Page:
EVERY YEAR around this time, I have to live through an ordeal. I am sitting at the lunch table, listening to the usual idle chatter about Proust's toenails and the meaning of life, when suddenly it starts:
"What did you do this summer?" I try to cram down the rest of my tostada as the question sweeps along the table like a prairie fire. "Oh, I cured cancer. What about you?"
"Me? I did an internship as Pope. What about you?"
"I won the Americas' Cup," the person next to me answers as I try to roll out of my chair, and then drops the grenade in my lap: "What did you do this summer?"
Blood rushes to my face and I stammer. "Me? Oh, I ehm...worked."
"Oh, I've heard of that," someone in the gathering crowd says. "Which bank?"
"Ehm...actually, it was in a warehouse...I moved stuff." Having made my confession, I slink off into exile, leaving them looking like a bunch of children who have just learned their grandmother is a transvestite.
For the last three summers, a dizzying lack of connections, coupled with an even more dizzying lack of qualifications and initiative, has put me among the ranks of the manual laborer.
Although it has been rather tiring, sticky and unpleasant working on a lawn crew, or on an assembly line, or even in a warehouse, these brief but terrifying glimpses of the real world have also been educational. The first thing I learn each summer is that I hate to work, and I am absolutely incompetent when I do.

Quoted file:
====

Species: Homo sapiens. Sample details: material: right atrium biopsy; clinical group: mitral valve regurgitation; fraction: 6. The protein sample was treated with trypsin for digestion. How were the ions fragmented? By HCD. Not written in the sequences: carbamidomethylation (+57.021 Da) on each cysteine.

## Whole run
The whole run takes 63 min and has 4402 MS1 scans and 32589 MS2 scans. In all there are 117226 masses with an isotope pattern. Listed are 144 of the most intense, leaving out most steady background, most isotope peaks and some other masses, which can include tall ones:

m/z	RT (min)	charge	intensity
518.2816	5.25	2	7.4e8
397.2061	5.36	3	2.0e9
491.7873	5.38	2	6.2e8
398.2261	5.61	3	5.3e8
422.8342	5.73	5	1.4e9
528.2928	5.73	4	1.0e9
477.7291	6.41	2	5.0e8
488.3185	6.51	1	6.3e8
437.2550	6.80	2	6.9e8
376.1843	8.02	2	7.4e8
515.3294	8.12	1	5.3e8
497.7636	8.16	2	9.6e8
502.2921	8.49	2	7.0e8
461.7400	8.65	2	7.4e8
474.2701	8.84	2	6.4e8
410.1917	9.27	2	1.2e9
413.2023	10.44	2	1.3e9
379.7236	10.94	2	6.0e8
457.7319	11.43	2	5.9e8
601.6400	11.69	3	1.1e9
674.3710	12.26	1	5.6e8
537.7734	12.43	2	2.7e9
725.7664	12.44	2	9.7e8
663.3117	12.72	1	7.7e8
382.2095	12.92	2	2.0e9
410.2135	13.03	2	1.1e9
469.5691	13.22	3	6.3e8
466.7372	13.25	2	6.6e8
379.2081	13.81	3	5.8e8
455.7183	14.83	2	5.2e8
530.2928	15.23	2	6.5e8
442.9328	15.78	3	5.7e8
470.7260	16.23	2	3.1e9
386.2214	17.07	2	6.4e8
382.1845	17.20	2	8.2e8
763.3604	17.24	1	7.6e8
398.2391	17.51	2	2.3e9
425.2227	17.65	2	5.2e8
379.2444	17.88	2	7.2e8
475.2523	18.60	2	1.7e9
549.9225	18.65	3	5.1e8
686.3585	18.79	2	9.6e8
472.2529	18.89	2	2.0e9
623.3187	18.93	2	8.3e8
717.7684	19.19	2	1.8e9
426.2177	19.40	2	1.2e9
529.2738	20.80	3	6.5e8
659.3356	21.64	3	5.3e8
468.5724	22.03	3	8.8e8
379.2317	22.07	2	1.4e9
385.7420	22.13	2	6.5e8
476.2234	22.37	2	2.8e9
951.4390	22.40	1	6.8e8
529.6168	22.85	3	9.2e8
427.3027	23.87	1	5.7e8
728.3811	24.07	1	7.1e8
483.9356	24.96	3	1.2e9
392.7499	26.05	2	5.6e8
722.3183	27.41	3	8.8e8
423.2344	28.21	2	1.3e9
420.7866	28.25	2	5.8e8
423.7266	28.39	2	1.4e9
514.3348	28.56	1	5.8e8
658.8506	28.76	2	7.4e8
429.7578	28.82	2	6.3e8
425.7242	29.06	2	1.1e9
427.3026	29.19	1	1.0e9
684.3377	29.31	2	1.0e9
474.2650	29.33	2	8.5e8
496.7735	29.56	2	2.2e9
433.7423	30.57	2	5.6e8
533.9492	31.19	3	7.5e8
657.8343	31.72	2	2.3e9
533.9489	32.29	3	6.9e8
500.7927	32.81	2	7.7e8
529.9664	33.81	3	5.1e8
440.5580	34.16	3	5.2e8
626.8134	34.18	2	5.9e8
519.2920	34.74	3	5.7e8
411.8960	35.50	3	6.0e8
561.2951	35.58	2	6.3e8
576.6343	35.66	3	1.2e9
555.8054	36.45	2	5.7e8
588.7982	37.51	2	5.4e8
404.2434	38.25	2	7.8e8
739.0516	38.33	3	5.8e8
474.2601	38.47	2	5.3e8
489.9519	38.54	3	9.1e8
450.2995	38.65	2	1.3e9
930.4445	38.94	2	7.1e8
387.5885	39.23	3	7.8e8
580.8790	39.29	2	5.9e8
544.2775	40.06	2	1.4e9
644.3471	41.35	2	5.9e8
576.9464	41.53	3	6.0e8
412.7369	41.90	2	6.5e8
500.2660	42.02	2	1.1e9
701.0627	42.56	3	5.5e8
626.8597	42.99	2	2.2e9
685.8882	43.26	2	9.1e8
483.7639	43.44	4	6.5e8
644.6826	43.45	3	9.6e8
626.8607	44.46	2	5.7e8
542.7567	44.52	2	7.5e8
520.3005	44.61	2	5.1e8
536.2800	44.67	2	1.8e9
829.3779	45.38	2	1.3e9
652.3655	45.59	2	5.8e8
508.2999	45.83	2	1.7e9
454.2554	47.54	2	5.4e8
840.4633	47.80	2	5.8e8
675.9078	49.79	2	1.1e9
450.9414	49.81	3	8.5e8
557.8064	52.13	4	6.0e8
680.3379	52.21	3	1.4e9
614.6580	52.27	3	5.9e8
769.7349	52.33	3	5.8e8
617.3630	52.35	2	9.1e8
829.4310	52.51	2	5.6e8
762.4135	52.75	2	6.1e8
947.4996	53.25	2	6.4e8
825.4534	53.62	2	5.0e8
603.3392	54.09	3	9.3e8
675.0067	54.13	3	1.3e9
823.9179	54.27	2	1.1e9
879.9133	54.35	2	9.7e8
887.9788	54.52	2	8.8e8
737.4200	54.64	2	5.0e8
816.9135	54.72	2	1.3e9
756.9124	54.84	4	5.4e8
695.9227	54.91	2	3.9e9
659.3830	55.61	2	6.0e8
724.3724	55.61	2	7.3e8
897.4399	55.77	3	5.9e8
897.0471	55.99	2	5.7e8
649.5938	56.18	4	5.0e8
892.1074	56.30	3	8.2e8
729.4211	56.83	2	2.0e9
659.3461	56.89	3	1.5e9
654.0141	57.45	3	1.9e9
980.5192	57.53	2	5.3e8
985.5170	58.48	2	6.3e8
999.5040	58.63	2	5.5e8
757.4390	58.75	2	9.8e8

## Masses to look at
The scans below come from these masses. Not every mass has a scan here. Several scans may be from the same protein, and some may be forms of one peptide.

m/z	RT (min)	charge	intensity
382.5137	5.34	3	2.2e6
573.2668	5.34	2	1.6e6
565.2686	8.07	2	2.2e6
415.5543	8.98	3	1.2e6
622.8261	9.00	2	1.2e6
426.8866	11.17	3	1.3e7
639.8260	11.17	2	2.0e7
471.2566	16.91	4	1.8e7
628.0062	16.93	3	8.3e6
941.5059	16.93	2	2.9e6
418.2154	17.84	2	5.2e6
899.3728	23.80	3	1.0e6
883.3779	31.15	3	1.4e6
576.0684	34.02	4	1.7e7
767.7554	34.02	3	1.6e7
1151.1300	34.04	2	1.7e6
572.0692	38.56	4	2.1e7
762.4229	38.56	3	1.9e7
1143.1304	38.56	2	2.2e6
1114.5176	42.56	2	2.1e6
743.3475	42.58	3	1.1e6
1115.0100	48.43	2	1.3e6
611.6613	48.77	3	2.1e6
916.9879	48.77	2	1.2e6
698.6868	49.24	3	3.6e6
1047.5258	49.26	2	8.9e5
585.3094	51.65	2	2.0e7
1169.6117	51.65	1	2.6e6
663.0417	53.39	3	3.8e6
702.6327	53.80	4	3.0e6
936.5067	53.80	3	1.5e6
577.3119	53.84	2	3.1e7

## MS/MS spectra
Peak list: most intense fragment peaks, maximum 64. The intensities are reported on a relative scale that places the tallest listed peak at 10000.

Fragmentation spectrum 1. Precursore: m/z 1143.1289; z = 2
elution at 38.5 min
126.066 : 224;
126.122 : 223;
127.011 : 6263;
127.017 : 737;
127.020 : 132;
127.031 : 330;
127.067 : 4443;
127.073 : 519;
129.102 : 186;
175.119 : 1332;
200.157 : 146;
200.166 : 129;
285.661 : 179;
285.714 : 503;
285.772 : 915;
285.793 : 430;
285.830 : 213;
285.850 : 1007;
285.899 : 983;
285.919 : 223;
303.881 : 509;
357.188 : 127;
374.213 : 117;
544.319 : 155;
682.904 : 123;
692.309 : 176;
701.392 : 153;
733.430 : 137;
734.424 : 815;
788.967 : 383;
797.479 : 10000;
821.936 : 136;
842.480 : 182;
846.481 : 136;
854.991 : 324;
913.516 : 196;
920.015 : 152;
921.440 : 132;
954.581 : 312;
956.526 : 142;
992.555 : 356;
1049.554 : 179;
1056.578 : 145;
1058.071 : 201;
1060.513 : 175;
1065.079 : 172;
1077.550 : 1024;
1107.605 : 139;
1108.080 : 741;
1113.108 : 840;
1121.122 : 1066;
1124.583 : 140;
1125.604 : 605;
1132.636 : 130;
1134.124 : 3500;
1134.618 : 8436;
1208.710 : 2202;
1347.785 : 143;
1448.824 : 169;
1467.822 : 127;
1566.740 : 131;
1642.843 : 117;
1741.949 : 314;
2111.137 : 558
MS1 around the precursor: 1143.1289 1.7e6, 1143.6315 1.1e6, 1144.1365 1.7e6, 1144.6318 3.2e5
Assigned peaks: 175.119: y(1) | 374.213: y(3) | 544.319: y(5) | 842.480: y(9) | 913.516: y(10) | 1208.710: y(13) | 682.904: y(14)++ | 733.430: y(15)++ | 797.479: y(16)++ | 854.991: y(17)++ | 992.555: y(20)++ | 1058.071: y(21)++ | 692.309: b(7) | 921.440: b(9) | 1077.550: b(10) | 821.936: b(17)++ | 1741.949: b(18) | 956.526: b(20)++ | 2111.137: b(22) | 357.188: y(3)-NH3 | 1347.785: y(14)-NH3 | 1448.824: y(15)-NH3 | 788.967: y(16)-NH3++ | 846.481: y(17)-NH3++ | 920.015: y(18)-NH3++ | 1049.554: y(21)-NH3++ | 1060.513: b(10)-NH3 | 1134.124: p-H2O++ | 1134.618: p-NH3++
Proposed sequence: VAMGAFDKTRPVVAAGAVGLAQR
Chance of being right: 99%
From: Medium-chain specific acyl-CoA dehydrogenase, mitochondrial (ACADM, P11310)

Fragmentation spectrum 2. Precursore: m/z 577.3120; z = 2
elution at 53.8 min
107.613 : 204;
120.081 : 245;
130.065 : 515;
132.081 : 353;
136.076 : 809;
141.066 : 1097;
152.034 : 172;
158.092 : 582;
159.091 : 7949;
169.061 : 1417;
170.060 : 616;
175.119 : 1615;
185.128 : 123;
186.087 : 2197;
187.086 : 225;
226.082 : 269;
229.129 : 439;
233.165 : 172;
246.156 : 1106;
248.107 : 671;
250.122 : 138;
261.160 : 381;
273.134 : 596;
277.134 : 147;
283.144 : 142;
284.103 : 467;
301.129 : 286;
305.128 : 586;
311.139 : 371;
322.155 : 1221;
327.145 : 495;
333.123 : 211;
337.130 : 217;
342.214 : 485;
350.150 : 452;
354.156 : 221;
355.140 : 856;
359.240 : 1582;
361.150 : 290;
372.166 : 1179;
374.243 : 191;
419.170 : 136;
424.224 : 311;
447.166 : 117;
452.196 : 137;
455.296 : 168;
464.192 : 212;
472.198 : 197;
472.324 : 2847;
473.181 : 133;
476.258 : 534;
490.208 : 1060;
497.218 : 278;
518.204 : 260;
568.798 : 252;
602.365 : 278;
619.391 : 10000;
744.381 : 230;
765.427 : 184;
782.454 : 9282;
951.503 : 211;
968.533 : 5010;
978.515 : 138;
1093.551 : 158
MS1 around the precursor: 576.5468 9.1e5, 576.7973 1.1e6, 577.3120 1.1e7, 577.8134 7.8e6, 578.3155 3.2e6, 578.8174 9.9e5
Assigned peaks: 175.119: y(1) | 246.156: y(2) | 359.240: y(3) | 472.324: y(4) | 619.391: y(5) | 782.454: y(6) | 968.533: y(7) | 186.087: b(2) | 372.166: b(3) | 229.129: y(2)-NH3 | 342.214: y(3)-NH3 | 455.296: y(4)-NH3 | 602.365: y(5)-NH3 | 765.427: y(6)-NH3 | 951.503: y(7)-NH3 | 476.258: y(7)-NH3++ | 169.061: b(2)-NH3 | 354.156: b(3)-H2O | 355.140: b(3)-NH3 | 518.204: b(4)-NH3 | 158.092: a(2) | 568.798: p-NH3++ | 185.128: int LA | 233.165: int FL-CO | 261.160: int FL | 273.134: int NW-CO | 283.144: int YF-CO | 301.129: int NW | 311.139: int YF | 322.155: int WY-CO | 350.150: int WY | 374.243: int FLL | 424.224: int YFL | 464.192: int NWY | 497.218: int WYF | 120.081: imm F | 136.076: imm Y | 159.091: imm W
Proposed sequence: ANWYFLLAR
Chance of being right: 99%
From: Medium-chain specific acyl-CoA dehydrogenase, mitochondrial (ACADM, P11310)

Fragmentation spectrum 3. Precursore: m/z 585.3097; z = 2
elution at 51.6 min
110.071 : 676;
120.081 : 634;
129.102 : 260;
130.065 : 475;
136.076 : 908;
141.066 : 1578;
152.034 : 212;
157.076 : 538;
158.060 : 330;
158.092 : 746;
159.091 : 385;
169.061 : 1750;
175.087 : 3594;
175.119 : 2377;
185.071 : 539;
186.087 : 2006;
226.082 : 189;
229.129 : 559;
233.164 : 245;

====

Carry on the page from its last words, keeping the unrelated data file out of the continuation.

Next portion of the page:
Each job has been different, but the pattern remains the same. On the first day of work, I find I have been given a special duty not described in my contract, like graverobbing or defusing bombs. On the second day, I learn the first day was a piece of cake. It goes downhill from there.
From the moment I punch in or step into a warehouse, I feel as if I have entered the Tower of Babel: nothing makes sense. For instance, when my foreman tells me to "cut the grass down thar between that patch of goober weeds and them stink weeds," I am at a complete loss.
Twenty minutes later, surveying a massacred patch of flowers, he hits me with the inevitable line: "You go to HARVARD and you don't know the difference between goober weeds and stink weeds?!!! Gawwwwdamn!!!"
THIS IS ACTUALLY one of the milder forms of humiliation which results from being a college student. Every summer, right after I start working, I run into a certain kind of person, and become locked into a conversation very much like this:
"Hey, somebody tole me you was a college boy."
"Uhm, yes," I say apologetically.